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Sample Class: Aqua Jogging

Do your water fitness participants need a change? Mix up your normal routine with a jogging class. Take away the choreography and focus on speed or power intervals. Teach this class in a mixture of shallow and deep water. Modify as needed for participant ability or available pool depth.

To encourage people to move mindfully, emphasize the following points:

  • Maintain full range of motion in the ankles, knees and hips.
  • Keep intensity high by adding arm movements.
  • Land on the balls of the feet in shallow water and roll onto the heels, making full contact with the pool bottom.
  • When performing intervals from the rebound position, push off the pool bottom and try to elevate the midsection out of the water. Eliminate impact when in neutral.

Aqua Jogging Details

TOTAL TIME: 45–50 minutes

GOAL/EMPHASIS: cardiovascular conditioning against water resistance

EQUIPMENT NEEDED: Use a water jogger belt if in deep water. No belt is needed for shallow water; however, the belt can stay on when participants are transitioning between depths. Webbed gloves (to challenge upper-body resistance) are optional and should be put on before the warm-up.

MUSIC: Use music only for motivation. Push members to work at a moderate to high intensity without following the beat of the music. Create a playlist of high-energy songs that are suitable for your demographic.

Warm-Up (7–10 minutes)

Use the warm-up to introduce movements that will be performed later.

  • Begin in shallow water with a simple jog. Bring the knees up and swing the arms in conjunction with the legs in the sagittal plane. Cue class to move forward and backwards, practicing good posture and alignment as they move against the “currents.”
  • Jog in place with hamstring curls. Extend the arms forward at the surface, thumbs up, and sweep the arms out and in for a chest press.
  • Switch to high knees and take a wider stance (“sumo jog”). Palms face back, and arms swing side to side in the frontal plane.

Repeat, moving in a slightly larger range of motion.

Workout (30 minutes)

Set 1

  • Visualize the pool as an outdoor running track. Jog the perimeter in a forward direction, knees up, arms driving you ahead. Increase speed for 30 seconds, and then decrease speed for 30 seconds. Repeat speed intervals twice more (3 minutes).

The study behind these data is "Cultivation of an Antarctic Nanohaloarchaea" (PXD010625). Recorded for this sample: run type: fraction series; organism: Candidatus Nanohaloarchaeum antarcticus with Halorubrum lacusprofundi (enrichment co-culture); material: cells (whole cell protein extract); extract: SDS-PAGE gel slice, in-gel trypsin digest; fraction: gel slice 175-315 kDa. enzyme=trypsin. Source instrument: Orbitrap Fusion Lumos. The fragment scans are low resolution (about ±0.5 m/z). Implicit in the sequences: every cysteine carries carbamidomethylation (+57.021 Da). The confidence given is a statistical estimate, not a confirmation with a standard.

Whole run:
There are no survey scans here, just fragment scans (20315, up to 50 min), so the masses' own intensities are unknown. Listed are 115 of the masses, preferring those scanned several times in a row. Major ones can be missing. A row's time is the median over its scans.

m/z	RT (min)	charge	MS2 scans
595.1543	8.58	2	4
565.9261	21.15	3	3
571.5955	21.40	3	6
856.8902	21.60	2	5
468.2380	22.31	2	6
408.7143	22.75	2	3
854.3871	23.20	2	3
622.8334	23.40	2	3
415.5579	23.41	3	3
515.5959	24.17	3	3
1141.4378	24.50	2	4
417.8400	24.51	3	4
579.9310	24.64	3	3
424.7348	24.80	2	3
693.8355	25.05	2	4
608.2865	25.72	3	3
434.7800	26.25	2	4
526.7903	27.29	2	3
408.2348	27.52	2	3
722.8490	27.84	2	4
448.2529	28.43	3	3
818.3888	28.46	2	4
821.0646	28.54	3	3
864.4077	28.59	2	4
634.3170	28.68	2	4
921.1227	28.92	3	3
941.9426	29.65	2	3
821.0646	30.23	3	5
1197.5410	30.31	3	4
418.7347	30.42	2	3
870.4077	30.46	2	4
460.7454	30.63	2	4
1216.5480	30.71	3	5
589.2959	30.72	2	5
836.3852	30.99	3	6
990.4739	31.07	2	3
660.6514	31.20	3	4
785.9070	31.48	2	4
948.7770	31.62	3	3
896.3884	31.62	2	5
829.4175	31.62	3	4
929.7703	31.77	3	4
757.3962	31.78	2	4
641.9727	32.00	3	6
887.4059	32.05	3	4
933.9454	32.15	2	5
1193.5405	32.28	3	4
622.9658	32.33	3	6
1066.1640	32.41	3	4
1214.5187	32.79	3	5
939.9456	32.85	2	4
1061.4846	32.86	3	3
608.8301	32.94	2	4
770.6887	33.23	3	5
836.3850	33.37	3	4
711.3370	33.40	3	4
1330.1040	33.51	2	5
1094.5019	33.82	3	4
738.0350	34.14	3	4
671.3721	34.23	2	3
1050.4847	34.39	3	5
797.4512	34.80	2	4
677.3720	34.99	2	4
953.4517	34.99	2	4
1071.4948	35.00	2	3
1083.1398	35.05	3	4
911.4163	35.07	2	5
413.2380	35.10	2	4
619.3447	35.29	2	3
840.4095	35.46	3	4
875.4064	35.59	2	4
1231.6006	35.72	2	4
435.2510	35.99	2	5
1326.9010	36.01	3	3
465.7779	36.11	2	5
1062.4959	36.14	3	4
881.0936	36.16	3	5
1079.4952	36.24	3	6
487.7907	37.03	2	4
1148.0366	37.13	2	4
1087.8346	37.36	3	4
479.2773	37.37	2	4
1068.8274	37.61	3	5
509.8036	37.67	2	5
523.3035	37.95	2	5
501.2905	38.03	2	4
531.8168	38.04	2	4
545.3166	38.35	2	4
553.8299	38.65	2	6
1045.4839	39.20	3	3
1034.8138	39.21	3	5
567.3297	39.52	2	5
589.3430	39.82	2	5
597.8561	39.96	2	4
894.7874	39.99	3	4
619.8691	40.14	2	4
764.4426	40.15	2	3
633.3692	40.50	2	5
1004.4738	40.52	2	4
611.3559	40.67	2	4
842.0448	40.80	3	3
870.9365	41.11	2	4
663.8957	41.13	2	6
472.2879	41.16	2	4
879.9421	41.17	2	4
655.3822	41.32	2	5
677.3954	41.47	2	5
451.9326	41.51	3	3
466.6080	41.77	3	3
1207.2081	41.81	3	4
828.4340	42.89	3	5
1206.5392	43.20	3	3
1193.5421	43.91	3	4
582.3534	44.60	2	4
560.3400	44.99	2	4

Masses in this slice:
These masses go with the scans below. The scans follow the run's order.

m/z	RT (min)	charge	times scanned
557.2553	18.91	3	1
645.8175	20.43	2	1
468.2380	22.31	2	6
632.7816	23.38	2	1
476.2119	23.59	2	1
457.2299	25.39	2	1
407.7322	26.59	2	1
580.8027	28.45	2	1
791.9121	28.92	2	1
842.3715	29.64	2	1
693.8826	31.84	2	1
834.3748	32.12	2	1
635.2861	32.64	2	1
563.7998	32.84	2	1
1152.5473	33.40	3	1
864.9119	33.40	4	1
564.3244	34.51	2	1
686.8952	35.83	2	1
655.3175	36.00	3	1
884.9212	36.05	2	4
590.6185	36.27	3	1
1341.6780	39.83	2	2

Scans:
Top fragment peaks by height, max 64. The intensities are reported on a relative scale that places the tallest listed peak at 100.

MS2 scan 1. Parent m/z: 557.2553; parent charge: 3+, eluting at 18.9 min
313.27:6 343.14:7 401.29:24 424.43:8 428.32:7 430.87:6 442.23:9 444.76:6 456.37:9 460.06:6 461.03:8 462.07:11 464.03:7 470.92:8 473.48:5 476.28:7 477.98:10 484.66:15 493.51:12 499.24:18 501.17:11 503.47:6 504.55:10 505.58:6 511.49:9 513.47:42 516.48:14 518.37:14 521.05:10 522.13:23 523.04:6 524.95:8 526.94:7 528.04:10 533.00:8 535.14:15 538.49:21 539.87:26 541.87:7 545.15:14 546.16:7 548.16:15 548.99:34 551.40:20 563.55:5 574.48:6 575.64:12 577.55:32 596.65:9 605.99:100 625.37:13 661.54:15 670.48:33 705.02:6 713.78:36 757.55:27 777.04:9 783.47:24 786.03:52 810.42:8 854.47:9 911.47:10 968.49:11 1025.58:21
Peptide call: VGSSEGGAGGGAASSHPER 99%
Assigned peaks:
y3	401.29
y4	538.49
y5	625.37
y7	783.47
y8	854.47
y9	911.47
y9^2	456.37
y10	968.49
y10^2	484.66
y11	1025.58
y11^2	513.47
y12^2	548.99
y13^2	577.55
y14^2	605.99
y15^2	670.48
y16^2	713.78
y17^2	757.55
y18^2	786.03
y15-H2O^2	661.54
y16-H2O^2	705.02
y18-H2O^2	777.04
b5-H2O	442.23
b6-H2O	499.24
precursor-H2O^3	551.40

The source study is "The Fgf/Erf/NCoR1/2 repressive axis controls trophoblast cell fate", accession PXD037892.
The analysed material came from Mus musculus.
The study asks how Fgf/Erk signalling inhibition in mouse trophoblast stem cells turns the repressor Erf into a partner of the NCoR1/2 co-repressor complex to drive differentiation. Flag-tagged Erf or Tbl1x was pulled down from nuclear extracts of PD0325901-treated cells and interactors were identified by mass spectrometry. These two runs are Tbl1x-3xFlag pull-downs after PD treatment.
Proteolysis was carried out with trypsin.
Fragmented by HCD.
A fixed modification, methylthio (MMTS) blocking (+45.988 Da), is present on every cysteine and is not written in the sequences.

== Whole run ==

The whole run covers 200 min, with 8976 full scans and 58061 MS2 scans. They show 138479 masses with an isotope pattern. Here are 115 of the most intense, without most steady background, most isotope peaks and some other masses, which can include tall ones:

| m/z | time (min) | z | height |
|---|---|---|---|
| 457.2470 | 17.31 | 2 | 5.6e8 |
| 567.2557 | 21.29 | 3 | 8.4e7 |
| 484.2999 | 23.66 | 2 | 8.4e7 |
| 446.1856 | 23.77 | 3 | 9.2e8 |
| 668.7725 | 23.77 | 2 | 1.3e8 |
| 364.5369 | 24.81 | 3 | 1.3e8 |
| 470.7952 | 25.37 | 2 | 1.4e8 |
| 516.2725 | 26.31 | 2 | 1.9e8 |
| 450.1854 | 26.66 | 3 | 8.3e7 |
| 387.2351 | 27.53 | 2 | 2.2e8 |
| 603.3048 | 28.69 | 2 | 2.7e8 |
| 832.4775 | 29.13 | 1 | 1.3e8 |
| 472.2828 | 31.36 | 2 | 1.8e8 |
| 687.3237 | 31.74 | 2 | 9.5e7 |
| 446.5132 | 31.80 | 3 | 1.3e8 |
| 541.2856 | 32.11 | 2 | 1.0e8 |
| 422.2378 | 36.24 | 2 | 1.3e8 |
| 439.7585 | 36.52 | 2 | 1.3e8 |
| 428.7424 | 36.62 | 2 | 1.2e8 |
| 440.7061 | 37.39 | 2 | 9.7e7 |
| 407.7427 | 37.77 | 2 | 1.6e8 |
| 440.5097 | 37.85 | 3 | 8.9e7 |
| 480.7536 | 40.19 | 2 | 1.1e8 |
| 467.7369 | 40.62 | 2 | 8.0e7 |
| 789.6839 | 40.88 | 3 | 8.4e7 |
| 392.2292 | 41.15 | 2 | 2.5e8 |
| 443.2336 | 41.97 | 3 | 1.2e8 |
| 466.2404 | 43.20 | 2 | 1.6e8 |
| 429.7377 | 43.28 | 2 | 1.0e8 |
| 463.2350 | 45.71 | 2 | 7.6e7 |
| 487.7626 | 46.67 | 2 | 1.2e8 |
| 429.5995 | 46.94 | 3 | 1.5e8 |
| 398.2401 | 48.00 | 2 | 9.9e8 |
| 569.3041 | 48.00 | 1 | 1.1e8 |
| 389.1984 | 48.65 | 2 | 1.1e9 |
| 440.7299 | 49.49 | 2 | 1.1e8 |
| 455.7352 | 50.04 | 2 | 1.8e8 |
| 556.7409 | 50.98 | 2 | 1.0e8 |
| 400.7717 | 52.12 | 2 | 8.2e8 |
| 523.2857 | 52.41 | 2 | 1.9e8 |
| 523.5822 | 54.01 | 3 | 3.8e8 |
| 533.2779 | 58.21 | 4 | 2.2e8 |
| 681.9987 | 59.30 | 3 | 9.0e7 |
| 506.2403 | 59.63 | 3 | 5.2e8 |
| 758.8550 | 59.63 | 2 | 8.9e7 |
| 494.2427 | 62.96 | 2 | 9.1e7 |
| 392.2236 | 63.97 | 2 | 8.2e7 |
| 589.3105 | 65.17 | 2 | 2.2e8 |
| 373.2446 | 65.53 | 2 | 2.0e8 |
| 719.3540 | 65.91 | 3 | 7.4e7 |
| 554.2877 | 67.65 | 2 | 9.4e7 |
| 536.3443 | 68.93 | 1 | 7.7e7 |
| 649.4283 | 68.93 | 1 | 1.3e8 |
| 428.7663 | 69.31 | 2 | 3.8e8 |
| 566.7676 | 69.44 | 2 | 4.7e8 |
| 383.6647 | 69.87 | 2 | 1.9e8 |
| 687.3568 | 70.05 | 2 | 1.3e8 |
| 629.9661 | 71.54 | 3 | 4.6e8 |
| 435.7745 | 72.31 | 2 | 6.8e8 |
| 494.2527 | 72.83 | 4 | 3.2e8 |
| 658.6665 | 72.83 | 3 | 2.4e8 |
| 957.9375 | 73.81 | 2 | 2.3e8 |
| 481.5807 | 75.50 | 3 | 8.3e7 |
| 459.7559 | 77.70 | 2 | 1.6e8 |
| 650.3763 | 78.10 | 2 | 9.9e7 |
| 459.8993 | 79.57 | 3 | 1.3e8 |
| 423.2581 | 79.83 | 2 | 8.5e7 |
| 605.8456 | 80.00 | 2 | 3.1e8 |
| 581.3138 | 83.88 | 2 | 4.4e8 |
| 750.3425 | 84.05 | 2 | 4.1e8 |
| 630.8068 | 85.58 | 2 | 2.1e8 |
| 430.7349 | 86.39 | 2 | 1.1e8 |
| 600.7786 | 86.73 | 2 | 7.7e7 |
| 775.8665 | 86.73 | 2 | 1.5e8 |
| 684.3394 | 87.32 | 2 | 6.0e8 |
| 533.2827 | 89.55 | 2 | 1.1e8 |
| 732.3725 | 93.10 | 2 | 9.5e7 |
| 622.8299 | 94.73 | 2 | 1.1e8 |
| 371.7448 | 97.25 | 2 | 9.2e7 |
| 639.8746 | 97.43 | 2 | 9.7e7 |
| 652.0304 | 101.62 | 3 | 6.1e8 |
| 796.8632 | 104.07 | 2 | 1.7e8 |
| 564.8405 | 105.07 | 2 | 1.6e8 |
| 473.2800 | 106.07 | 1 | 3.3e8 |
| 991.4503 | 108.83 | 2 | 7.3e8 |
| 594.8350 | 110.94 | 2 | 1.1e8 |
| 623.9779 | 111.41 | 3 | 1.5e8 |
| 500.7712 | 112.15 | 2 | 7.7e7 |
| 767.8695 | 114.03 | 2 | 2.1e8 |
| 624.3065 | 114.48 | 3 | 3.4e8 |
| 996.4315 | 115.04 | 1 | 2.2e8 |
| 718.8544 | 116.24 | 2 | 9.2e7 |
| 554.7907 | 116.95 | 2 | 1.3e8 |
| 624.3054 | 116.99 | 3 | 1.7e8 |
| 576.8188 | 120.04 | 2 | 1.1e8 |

• Jog in place with hamstring curls and chest press arms, as in the warm-up. Increase speed for 30 seconds, and then decrease 30 seconds. Repeat speed for twice more (3 minutes).
  • Revisit the pool perimeter, and jog around the “track.” Face a single direction so that as you travel around the track, the body goes forward, backwards and side to side. Increase speed as you move forward and backwards. During lateral movements, widen stance into a sumo jog and push arms side to side, as in the warm-up (3 minutes).
  • Return to jogging in place with hamstring curls and chest press arms. Take a wider stance with the jog. In shallow water, rebound off the bottom for 30 seconds, and then return to neutral for 30 seconds. Repeat rebound intervals twice more (3 minutes).
  • Head to the perimeter of the pool, and cross-country ski around the track to relieve the knee joints. Repeat speed intervals: 30 seconds, increase; 30 seconds, decrease (3 minutes).

Set 2

  • Line up against the side of the pool. Place both feet on the wall and both hands on the edge. Lean back and push away from the wall, and then stand upright and jog toward it against the current. Move the arms in a breaststroke motion, using them to assist your forward movement while still maintaining good posture (1.5 minutes).
  • Regroup for “tire runs.” Quickly move the feet as if running through a tire course (1 minute). Move through the tire runs laterally, left and right, for 30 more seconds.

Repeat set 2.

Note: The remainder of the class takes place in the shallow end. Anyone using a water jogger belt should remove it and place it poolside. Aqua gloves may stay on.

Set 3

  • Bring the class to the shallow end and ask everyone to envision a crowded shopping center with people moving every which way. Prompt participants to walk or jog in any route they choose, as if making their way quickly through the crowd. Encourage them to make quick turns and sudden directional changes (if appropriate for their ability level) (1.5 minutes).
  • In the shallow end, line up along one side of the pool, with each participant at proper shallow depth. Sprint as quickly as possible to the other side. Walk to the first side slowly, letting the heart rate decrease. Take long strides to stretch the hip flexors. Repeat sprints for 1.5–2 minutes, depending on the pool size.
  • Pair up for a balance challenge. Partner A stands in tree pose, sculling the hands in the water to assist with balance or reaching the arms overhead for more challenge. Partner B jogs in a circle around Partner A, creating a current. Partner A must find balance against the current. Partner B occasionally switches direction (1 minute).

Repeat set 3. Partners change roles on the second set of the balance challenge.

Cool-Down and Flexibility (7–10 minutes)

Have participants walk slowly in the shallow end, staying warm but allowing heart rates to decrease. Guide static stretches for the upper body while participants are still walking. If water temperature allows, lead the class in 30-second static stretches for all lower-body muscles, paying particular attention to the calves, quadriceps, glutes and hamstrings. In cooler water, you may do dynamic stretches instead.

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